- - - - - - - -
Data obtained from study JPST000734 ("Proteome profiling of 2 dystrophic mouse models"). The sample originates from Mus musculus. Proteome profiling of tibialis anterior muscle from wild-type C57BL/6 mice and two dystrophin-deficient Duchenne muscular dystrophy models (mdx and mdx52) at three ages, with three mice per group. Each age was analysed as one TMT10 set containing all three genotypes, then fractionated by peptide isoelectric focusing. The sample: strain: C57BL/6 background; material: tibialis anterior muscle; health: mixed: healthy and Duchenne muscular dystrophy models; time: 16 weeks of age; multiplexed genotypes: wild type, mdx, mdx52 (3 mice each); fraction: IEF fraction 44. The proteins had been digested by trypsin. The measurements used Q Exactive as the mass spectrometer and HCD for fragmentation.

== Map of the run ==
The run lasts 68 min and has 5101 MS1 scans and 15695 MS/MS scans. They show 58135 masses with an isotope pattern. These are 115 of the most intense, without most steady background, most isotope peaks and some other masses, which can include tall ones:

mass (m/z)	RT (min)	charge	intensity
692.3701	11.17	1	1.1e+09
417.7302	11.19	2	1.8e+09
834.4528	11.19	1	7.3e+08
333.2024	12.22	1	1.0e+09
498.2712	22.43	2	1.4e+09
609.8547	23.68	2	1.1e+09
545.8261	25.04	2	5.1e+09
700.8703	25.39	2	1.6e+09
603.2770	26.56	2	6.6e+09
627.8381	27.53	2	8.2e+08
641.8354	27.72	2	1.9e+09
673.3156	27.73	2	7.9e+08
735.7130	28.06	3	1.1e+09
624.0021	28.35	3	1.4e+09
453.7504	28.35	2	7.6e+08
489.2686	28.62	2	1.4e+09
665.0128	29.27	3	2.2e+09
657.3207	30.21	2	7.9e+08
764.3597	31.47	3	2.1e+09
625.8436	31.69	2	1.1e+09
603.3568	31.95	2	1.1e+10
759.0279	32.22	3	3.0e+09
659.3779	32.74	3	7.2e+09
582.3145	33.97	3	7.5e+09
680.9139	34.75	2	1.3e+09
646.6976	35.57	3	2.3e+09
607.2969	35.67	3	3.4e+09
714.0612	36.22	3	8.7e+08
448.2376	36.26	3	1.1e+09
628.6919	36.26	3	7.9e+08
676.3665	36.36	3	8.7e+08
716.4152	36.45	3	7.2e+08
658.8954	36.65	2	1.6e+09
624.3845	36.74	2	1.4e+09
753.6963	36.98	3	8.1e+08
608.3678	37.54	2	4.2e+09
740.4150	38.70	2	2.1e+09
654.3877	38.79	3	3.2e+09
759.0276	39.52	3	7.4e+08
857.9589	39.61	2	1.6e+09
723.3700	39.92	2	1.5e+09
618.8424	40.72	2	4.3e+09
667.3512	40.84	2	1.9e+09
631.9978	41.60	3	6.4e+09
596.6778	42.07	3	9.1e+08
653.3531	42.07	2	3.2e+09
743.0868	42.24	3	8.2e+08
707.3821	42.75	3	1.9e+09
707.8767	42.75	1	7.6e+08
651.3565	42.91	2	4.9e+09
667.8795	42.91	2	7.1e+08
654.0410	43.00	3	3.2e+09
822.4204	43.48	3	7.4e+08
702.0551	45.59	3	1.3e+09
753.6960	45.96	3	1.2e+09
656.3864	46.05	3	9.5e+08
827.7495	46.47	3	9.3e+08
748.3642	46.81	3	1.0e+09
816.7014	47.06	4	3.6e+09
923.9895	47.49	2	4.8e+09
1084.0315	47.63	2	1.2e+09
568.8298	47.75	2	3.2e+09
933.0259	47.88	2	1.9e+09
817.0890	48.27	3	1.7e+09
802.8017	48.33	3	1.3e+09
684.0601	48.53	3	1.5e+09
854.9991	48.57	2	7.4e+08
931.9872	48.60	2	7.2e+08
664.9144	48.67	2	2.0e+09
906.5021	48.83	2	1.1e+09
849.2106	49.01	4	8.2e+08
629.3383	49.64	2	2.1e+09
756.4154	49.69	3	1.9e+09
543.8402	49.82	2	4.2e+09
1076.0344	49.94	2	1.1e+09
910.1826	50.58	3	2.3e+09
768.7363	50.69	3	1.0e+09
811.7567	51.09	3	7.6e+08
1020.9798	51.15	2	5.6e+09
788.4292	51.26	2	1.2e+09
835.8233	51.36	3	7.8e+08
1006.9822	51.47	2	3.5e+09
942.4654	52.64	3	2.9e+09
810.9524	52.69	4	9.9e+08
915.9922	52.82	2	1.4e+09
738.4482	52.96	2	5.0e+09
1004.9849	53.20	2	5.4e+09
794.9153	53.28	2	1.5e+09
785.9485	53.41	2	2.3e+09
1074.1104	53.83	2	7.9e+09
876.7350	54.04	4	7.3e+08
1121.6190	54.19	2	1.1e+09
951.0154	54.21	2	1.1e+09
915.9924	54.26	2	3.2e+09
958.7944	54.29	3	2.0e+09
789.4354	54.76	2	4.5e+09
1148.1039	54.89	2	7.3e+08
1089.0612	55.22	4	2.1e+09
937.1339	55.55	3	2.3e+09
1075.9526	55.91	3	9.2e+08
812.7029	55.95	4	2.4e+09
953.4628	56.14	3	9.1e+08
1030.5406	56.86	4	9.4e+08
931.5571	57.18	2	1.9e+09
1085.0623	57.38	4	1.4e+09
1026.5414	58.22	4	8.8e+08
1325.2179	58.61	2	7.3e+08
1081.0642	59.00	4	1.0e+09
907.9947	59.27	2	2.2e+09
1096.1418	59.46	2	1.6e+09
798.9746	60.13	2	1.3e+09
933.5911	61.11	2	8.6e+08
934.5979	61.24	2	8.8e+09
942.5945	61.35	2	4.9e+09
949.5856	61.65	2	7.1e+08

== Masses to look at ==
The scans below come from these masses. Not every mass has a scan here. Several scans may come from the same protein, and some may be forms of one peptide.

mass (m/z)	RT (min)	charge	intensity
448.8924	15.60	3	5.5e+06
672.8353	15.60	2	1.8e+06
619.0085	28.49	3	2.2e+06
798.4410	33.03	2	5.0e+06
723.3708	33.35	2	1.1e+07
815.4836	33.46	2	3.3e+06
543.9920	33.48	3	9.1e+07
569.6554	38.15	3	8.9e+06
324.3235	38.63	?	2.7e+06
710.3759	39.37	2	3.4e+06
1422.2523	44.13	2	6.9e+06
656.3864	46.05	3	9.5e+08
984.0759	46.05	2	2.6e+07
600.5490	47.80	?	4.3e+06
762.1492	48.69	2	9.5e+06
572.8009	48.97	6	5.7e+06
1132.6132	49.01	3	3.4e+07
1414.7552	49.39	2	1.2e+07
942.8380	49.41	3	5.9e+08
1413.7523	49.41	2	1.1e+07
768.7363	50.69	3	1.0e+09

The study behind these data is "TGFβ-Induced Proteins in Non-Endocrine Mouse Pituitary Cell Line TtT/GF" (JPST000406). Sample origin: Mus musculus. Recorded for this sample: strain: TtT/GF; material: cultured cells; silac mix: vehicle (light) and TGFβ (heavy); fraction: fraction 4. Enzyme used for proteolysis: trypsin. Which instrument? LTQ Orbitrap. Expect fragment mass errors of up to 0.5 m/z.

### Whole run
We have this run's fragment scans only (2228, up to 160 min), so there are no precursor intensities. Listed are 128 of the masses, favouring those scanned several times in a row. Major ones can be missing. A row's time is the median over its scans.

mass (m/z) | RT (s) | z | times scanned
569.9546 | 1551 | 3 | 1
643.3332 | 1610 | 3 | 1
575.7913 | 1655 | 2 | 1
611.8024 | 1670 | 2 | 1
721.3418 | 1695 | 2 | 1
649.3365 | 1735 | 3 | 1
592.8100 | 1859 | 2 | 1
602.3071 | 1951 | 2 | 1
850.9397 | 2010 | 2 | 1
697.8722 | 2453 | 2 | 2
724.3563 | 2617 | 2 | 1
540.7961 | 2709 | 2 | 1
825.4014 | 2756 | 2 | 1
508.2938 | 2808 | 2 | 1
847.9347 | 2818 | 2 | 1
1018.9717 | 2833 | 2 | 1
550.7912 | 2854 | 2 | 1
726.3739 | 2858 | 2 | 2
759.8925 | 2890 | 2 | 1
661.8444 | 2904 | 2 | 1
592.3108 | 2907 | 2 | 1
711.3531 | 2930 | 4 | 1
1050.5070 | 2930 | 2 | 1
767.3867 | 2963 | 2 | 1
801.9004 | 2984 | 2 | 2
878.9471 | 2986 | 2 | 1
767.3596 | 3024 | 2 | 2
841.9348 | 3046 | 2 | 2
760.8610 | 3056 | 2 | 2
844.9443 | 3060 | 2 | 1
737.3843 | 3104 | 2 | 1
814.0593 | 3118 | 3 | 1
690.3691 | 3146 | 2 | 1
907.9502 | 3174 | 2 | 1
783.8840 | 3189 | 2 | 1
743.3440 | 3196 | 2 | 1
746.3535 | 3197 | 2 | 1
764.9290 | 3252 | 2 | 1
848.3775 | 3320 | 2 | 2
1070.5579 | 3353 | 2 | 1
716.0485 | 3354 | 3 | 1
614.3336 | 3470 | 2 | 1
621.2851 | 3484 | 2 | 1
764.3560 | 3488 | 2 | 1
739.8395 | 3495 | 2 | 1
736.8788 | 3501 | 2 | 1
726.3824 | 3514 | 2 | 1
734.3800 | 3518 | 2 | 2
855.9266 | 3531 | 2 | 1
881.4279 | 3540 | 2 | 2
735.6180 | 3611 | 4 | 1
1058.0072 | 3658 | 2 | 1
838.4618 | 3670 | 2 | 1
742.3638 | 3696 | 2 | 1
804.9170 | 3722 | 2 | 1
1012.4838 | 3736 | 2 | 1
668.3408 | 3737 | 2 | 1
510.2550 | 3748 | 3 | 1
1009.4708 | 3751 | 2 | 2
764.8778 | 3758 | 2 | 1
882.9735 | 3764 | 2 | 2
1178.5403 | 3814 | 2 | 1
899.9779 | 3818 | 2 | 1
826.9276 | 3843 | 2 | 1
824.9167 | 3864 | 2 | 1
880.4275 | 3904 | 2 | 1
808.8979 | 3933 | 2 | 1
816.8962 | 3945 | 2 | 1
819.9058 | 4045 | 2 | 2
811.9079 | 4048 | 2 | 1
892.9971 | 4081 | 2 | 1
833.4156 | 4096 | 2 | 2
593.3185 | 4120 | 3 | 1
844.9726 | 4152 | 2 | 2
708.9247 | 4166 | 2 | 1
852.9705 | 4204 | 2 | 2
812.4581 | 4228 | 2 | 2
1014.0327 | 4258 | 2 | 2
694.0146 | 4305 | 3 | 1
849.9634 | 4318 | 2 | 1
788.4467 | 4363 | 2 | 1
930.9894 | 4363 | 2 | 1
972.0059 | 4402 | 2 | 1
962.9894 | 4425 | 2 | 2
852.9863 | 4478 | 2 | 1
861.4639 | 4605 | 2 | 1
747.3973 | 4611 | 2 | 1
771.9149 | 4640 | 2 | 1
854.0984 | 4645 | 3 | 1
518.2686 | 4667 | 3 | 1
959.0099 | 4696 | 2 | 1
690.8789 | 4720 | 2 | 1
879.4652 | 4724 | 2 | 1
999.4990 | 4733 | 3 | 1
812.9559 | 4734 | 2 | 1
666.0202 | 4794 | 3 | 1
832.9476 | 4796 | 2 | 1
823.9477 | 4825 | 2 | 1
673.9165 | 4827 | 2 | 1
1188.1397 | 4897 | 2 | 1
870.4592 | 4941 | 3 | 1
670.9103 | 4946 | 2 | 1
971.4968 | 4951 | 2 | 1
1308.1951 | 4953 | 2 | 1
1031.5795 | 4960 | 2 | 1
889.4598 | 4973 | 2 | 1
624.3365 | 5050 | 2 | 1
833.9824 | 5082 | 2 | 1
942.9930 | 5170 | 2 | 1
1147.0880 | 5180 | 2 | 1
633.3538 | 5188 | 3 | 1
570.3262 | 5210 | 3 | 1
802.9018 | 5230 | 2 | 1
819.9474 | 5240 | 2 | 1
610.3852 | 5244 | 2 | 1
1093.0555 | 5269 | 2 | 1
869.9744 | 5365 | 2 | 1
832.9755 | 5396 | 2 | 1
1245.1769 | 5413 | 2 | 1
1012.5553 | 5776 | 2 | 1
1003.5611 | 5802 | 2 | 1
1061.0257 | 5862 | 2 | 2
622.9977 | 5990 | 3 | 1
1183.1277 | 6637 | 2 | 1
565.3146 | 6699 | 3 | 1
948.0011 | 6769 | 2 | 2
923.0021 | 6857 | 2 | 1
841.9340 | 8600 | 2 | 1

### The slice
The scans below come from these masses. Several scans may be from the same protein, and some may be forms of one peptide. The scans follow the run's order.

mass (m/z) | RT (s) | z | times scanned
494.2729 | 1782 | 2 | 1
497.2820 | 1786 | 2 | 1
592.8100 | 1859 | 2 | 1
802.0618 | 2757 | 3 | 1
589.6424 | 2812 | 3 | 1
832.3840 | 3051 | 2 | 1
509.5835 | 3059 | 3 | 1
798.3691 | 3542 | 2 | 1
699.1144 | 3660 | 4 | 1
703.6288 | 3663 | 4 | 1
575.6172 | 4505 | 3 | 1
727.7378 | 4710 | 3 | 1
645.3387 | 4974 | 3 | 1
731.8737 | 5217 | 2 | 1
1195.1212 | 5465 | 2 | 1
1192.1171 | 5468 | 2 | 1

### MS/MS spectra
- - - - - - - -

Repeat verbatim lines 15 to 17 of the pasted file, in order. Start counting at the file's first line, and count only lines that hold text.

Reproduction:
641.8354	27.72	2	1.9e+09
673.3156	27.73	2	7.9e+08
735.7130	28.06	3	1.1e+09